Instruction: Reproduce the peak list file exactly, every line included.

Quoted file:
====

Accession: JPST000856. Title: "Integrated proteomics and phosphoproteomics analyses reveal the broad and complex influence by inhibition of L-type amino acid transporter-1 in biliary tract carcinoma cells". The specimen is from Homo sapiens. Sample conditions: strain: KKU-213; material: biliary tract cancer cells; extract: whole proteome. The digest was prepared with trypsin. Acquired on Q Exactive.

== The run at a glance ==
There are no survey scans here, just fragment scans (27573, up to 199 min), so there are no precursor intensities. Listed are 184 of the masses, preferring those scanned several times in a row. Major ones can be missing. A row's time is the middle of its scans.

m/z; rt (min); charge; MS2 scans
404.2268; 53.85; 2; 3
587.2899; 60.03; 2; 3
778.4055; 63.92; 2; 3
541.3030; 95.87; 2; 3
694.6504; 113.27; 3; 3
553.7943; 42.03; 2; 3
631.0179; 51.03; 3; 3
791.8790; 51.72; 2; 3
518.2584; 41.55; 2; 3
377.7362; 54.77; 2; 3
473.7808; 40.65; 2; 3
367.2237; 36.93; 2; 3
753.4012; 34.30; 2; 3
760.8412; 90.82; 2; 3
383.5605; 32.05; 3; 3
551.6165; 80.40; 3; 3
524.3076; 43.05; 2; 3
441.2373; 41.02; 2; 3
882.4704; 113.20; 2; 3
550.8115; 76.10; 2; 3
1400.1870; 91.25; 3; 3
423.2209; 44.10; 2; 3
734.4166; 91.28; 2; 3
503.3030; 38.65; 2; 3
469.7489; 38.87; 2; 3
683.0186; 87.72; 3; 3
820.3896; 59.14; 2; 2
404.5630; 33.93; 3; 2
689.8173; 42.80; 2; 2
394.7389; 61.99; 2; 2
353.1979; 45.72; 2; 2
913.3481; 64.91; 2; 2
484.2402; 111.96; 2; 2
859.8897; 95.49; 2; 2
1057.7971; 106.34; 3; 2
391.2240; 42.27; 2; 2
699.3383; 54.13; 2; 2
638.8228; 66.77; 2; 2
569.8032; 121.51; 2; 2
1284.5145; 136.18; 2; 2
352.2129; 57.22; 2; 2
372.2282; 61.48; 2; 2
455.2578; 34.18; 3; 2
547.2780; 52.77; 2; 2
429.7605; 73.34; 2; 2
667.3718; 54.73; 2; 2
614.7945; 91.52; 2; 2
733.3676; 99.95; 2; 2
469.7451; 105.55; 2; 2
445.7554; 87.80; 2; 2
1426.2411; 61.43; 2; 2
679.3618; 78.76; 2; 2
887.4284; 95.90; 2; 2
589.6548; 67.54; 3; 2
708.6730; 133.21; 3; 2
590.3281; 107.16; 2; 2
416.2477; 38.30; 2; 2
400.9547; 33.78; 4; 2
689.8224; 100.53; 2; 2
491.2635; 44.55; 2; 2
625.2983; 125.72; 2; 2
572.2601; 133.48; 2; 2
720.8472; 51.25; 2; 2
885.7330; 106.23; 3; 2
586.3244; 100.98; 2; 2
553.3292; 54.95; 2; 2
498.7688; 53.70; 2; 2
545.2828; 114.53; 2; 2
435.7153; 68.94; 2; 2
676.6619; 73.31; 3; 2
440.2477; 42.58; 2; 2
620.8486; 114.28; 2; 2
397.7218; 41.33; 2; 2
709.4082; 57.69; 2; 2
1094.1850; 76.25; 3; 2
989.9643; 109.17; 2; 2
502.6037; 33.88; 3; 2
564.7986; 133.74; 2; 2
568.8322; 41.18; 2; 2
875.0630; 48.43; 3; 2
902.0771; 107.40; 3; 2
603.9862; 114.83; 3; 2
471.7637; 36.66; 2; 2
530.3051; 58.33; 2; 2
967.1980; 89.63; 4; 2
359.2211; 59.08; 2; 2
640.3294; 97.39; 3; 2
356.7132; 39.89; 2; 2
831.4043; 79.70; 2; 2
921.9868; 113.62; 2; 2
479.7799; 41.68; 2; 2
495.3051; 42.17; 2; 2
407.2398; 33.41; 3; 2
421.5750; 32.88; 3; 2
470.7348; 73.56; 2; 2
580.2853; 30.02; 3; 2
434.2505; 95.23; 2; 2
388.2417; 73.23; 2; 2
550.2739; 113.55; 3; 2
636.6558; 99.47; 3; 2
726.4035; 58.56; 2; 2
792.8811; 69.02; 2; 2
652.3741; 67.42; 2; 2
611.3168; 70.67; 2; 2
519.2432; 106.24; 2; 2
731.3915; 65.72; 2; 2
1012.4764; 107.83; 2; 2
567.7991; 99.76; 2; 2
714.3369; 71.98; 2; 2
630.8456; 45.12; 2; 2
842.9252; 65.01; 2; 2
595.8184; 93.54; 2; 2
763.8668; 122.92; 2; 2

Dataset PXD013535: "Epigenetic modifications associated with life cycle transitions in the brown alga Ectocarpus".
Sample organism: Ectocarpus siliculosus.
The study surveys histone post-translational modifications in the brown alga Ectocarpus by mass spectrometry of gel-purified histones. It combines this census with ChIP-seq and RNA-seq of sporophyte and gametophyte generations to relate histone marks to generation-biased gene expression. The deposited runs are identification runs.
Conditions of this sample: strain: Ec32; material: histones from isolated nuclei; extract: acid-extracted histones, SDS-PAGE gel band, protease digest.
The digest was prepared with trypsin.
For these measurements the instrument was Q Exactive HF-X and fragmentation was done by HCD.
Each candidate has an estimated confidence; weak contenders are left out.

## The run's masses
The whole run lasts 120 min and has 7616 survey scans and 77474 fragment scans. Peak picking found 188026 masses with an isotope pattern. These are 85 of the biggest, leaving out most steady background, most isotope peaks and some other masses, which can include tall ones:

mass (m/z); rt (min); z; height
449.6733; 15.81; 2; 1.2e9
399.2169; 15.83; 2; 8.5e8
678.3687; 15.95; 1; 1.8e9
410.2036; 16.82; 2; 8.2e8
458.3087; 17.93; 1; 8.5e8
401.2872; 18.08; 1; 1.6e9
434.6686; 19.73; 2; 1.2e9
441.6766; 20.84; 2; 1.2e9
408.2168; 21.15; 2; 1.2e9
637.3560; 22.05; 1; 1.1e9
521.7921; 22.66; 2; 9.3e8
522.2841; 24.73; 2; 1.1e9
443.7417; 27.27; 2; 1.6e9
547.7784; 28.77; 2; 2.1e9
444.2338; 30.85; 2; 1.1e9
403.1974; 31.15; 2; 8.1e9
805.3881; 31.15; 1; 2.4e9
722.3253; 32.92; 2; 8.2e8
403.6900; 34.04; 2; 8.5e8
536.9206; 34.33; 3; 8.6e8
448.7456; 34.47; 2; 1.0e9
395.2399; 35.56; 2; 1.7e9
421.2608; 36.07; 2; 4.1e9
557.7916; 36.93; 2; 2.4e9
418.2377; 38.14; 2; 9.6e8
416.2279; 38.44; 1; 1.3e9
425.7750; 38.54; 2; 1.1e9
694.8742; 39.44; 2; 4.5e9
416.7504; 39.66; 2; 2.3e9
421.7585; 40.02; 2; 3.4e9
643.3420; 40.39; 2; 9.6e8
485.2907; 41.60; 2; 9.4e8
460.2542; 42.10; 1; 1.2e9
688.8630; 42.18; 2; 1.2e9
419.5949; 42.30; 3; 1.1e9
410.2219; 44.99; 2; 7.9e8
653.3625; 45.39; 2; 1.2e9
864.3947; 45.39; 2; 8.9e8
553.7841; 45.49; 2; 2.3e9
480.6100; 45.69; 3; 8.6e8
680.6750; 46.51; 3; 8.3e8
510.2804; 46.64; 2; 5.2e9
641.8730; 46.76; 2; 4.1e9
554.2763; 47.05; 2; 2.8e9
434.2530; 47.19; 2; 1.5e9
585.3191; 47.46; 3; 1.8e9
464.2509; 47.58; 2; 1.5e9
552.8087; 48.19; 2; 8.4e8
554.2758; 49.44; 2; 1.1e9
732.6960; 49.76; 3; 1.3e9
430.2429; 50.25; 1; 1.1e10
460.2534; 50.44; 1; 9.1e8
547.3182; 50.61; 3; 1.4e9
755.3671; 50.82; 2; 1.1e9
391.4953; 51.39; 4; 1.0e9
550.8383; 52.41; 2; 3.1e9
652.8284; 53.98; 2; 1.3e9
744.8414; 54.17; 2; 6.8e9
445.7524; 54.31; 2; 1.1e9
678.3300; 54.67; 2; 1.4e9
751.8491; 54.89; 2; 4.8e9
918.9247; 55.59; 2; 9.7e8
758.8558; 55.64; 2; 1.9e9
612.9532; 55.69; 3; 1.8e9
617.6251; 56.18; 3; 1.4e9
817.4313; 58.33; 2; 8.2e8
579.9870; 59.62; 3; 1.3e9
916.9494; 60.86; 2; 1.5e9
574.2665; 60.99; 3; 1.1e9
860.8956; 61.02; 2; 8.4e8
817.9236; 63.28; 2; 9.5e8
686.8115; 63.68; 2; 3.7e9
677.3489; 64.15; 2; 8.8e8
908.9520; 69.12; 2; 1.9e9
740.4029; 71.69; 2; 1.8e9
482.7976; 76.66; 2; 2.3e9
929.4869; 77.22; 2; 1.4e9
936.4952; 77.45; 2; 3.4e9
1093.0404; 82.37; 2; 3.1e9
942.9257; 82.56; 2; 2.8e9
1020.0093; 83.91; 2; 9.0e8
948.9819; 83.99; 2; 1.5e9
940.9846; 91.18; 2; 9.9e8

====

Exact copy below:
Accession: JPST000856. Title: "Integrated proteomics and phosphoproteomics analyses reveal the broad and complex influence by inhibition of L-type amino acid transporter-1 in biliary tract carcinoma cells". The specimen is from Homo sapiens. Sample conditions: strain: KKU-213; material: biliary tract cancer cells; extract: whole proteome. The digest was prepared with trypsin. Acquired on Q Exactive.

== The run at a glance ==
There are no survey scans here, just fragment scans (27573, up to 199 min), so there are no precursor intensities. Listed are 184 of the masses, preferring those scanned several times in a row. Major ones can be missing. A row's time is the middle of its scans.

m/z; rt (min); charge; MS2 scans
404.2268; 53.85; 2; 3
587.2899; 60.03; 2; 3
778.4055; 63.92; 2; 3
541.3030; 95.87; 2; 3
694.6504; 113.27; 3; 3
553.7943; 42.03; 2; 3
631.0179; 51.03; 3; 3
791.8790; 51.72; 2; 3
518.2584; 41.55; 2; 3
377.7362; 54.77; 2; 3
473.7808; 40.65; 2; 3
367.2237; 36.93; 2; 3
753.4012; 34.30; 2; 3
760.8412; 90.82; 2; 3
383.5605; 32.05; 3; 3
551.6165; 80.40; 3; 3
524.3076; 43.05; 2; 3
441.2373; 41.02; 2; 3
882.4704; 113.20; 2; 3
550.8115; 76.10; 2; 3
1400.1870; 91.25; 3; 3
423.2209; 44.10; 2; 3
734.4166; 91.28; 2; 3
503.3030; 38.65; 2; 3
469.7489; 38.87; 2; 3
683.0186; 87.72; 3; 3
820.3896; 59.14; 2; 2
404.5630; 33.93; 3; 2
689.8173; 42.80; 2; 2
394.7389; 61.99; 2; 2
353.1979; 45.72; 2; 2
913.3481; 64.91; 2; 2
484.2402; 111.96; 2; 2
859.8897; 95.49; 2; 2
1057.7971; 106.34; 3; 2
391.2240; 42.27; 2; 2
699.3383; 54.13; 2; 2
638.8228; 66.77; 2; 2
569.8032; 121.51; 2; 2
1284.5145; 136.18; 2; 2
352.2129; 57.22; 2; 2
372.2282; 61.48; 2; 2
455.2578; 34.18; 3; 2
547.2780; 52.77; 2; 2
429.7605; 73.34; 2; 2
667.3718; 54.73; 2; 2
614.7945; 91.52; 2; 2
733.3676; 99.95; 2; 2
469.7451; 105.55; 2; 2
445.7554; 87.80; 2; 2
1426.2411; 61.43; 2; 2
679.3618; 78.76; 2; 2
887.4284; 95.90; 2; 2
589.6548; 67.54; 3; 2
708.6730; 133.21; 3; 2
590.3281; 107.16; 2; 2
416.2477; 38.30; 2; 2
400.9547; 33.78; 4; 2
689.8224; 100.53; 2; 2
491.2635; 44.55; 2; 2
625.2983; 125.72; 2; 2
572.2601; 133.48; 2; 2
720.8472; 51.25; 2; 2
885.7330; 106.23; 3; 2
586.3244; 100.98; 2; 2
553.3292; 54.95; 2; 2
498.7688; 53.70; 2; 2
545.2828; 114.53; 2; 2
435.7153; 68.94; 2; 2
676.6619; 73.31; 3; 2
440.2477; 42.58; 2; 2
620.8486; 114.28; 2; 2
397.7218; 41.33; 2; 2
709.4082; 57.69; 2; 2
1094.1850; 76.25; 3; 2
989.9643; 109.17; 2; 2
502.6037; 33.88; 3; 2
564.7986; 133.74; 2; 2
568.8322; 41.18; 2; 2
875.0630; 48.43; 3; 2
902.0771; 107.40; 3; 2
603.9862; 114.83; 3; 2
471.7637; 36.66; 2; 2
530.3051; 58.33; 2; 2
967.1980; 89.63; 4; 2
359.2211; 59.08; 2; 2
640.3294; 97.39; 3; 2
356.7132; 39.89; 2; 2
831.4043; 79.70; 2; 2
921.9868; 113.62; 2; 2
479.7799; 41.68; 2; 2
495.3051; 42.17; 2; 2
407.2398; 33.41; 3; 2
421.5750; 32.88; 3; 2
470.7348; 73.56; 2; 2
580.2853; 30.02; 3; 2
434.2505; 95.23; 2; 2
388.2417; 73.23; 2; 2
550.2739; 113.55; 3; 2
636.6558; 99.47; 3; 2
726.4035; 58.56; 2; 2
792.8811; 69.02; 2; 2
652.3741; 67.42; 2; 2
611.3168; 70.67; 2; 2
519.2432; 106.24; 2; 2
731.3915; 65.72; 2; 2
1012.4764; 107.83; 2; 2
567.7991; 99.76; 2; 2
714.3369; 71.98; 2; 2
630.8456; 45.12; 2; 2
842.9252; 65.01; 2; 2
595.8184; 93.54; 2; 2
763.8668; 122.92; 2; 2

Dataset PXD013535: "Epigenetic modifications associated with life cycle transitions in the brown alga Ectocarpus".
Sample organism: Ectocarpus siliculosus.
The study surveys histone post-translational modifications in the brown alga Ectocarpus by mass spectrometry of gel-purified histones. It combines this census with ChIP-seq and RNA-seq of sporophyte and gametophyte generations to relate histone marks to generation-biased gene expression. The deposited runs are identification runs.
Conditions of this sample: strain: Ec32; material: histones from isolated nuclei; extract: acid-extracted histones, SDS-PAGE gel band, protease digest.
The digest was prepared with trypsin.
For these measurements the instrument was Q Exactive HF-X and fragmentation was done by HCD.
Each candidate has an estimated confidence; weak contenders are left out.

## The run's masses
The whole run lasts 120 min and has 7616 survey scans and 77474 fragment scans. Peak picking found 188026 masses with an isotope pattern. These are 85 of the biggest, leaving out most steady background, most isotope peaks and some other masses, which can include tall ones:

mass (m/z); rt (min); z; height
449.6733; 15.81; 2; 1.2e9
399.2169; 15.83; 2; 8.5e8
678.3687; 15.95; 1; 1.8e9
410.2036; 16.82; 2; 8.2e8
458.3087; 17.93; 1; 8.5e8
401.2872; 18.08; 1; 1.6e9
434.6686; 19.73; 2; 1.2e9
441.6766; 20.84; 2; 1.2e9
408.2168; 21.15; 2; 1.2e9
637.3560; 22.05; 1; 1.1e9
521.7921; 22.66; 2; 9.3e8
522.2841; 24.73; 2; 1.1e9
443.7417; 27.27; 2; 1.6e9
547.7784; 28.77; 2; 2.1e9
444.2338; 30.85; 2; 1.1e9
403.1974; 31.15; 2; 8.1e9
805.3881; 31.15; 1; 2.4e9
722.3253; 32.92; 2; 8.2e8
403.6900; 34.04; 2; 8.5e8
536.9206; 34.33; 3; 8.6e8
448.7456; 34.47; 2; 1.0e9
395.2399; 35.56; 2; 1.7e9
421.2608; 36.07; 2; 4.1e9
557.7916; 36.93; 2; 2.4e9
418.2377; 38.14; 2; 9.6e8
416.2279; 38.44; 1; 1.3e9
425.7750; 38.54; 2; 1.1e9
694.8742; 39.44; 2; 4.5e9
416.7504; 39.66; 2; 2.3e9
421.7585; 40.02; 2; 3.4e9
643.3420; 40.39; 2; 9.6e8
485.2907; 41.60; 2; 9.4e8
460.2542; 42.10; 1; 1.2e9
688.8630; 42.18; 2; 1.2e9
419.5949; 42.30; 3; 1.1e9
410.2219; 44.99; 2; 7.9e8
653.3625; 45.39; 2; 1.2e9
864.3947; 45.39; 2; 8.9e8
553.7841; 45.49; 2; 2.3e9
480.6100; 45.69; 3; 8.6e8
680.6750; 46.51; 3; 8.3e8
510.2804; 46.64; 2; 5.2e9
641.8730; 46.76; 2; 4.1e9
554.2763; 47.05; 2; 2.8e9
434.2530; 47.19; 2; 1.5e9
585.3191; 47.46; 3; 1.8e9
464.2509; 47.58; 2; 1.5e9
552.8087; 48.19; 2; 8.4e8
554.2758; 49.44; 2; 1.1e9
732.6960; 49.76; 3; 1.3e9
430.2429; 50.25; 1; 1.1e10
460.2534; 50.44; 1; 9.1e8
547.3182; 50.61; 3; 1.4e9
755.3671; 50.82; 2; 1.1e9
391.4953; 51.39; 4; 1.0e9
550.8383; 52.41; 2; 3.1e9
652.8284; 53.98; 2; 1.3e9
744.8414; 54.17; 2; 6.8e9
445.7524; 54.31; 2; 1.1e9
678.3300; 54.67; 2; 1.4e9
751.8491; 54.89; 2; 4.8e9
918.9247; 55.59; 2; 9.7e8
758.8558; 55.64; 2; 1.9e9
612.9532; 55.69; 3; 1.8e9
617.6251; 56.18; 3; 1.4e9
817.4313; 58.33; 2; 8.2e8
579.9870; 59.62; 3; 1.3e9
916.9494; 60.86; 2; 1.5e9
574.2665; 60.99; 3; 1.1e9
860.8956; 61.02; 2; 8.4e8
817.9236; 63.28; 2; 9.5e8
686.8115; 63.68; 2; 3.7e9
677.3489; 64.15; 2; 8.8e8
908.9520; 69.12; 2; 1.9e9
740.4029; 71.69; 2; 1.8e9
482.7976; 76.66; 2; 2.3e9
929.4869; 77.22; 2; 1.4e9
936.4952; 77.45; 2; 3.4e9
1093.0404; 82.37; 2; 3.1e9
942.9257; 82.56; 2; 2.8e9
1020.0093; 83.91; 2; 9.0e8
948.9819; 83.99; 2; 1.5e9
940.9846; 91.18; 2; 9.9e8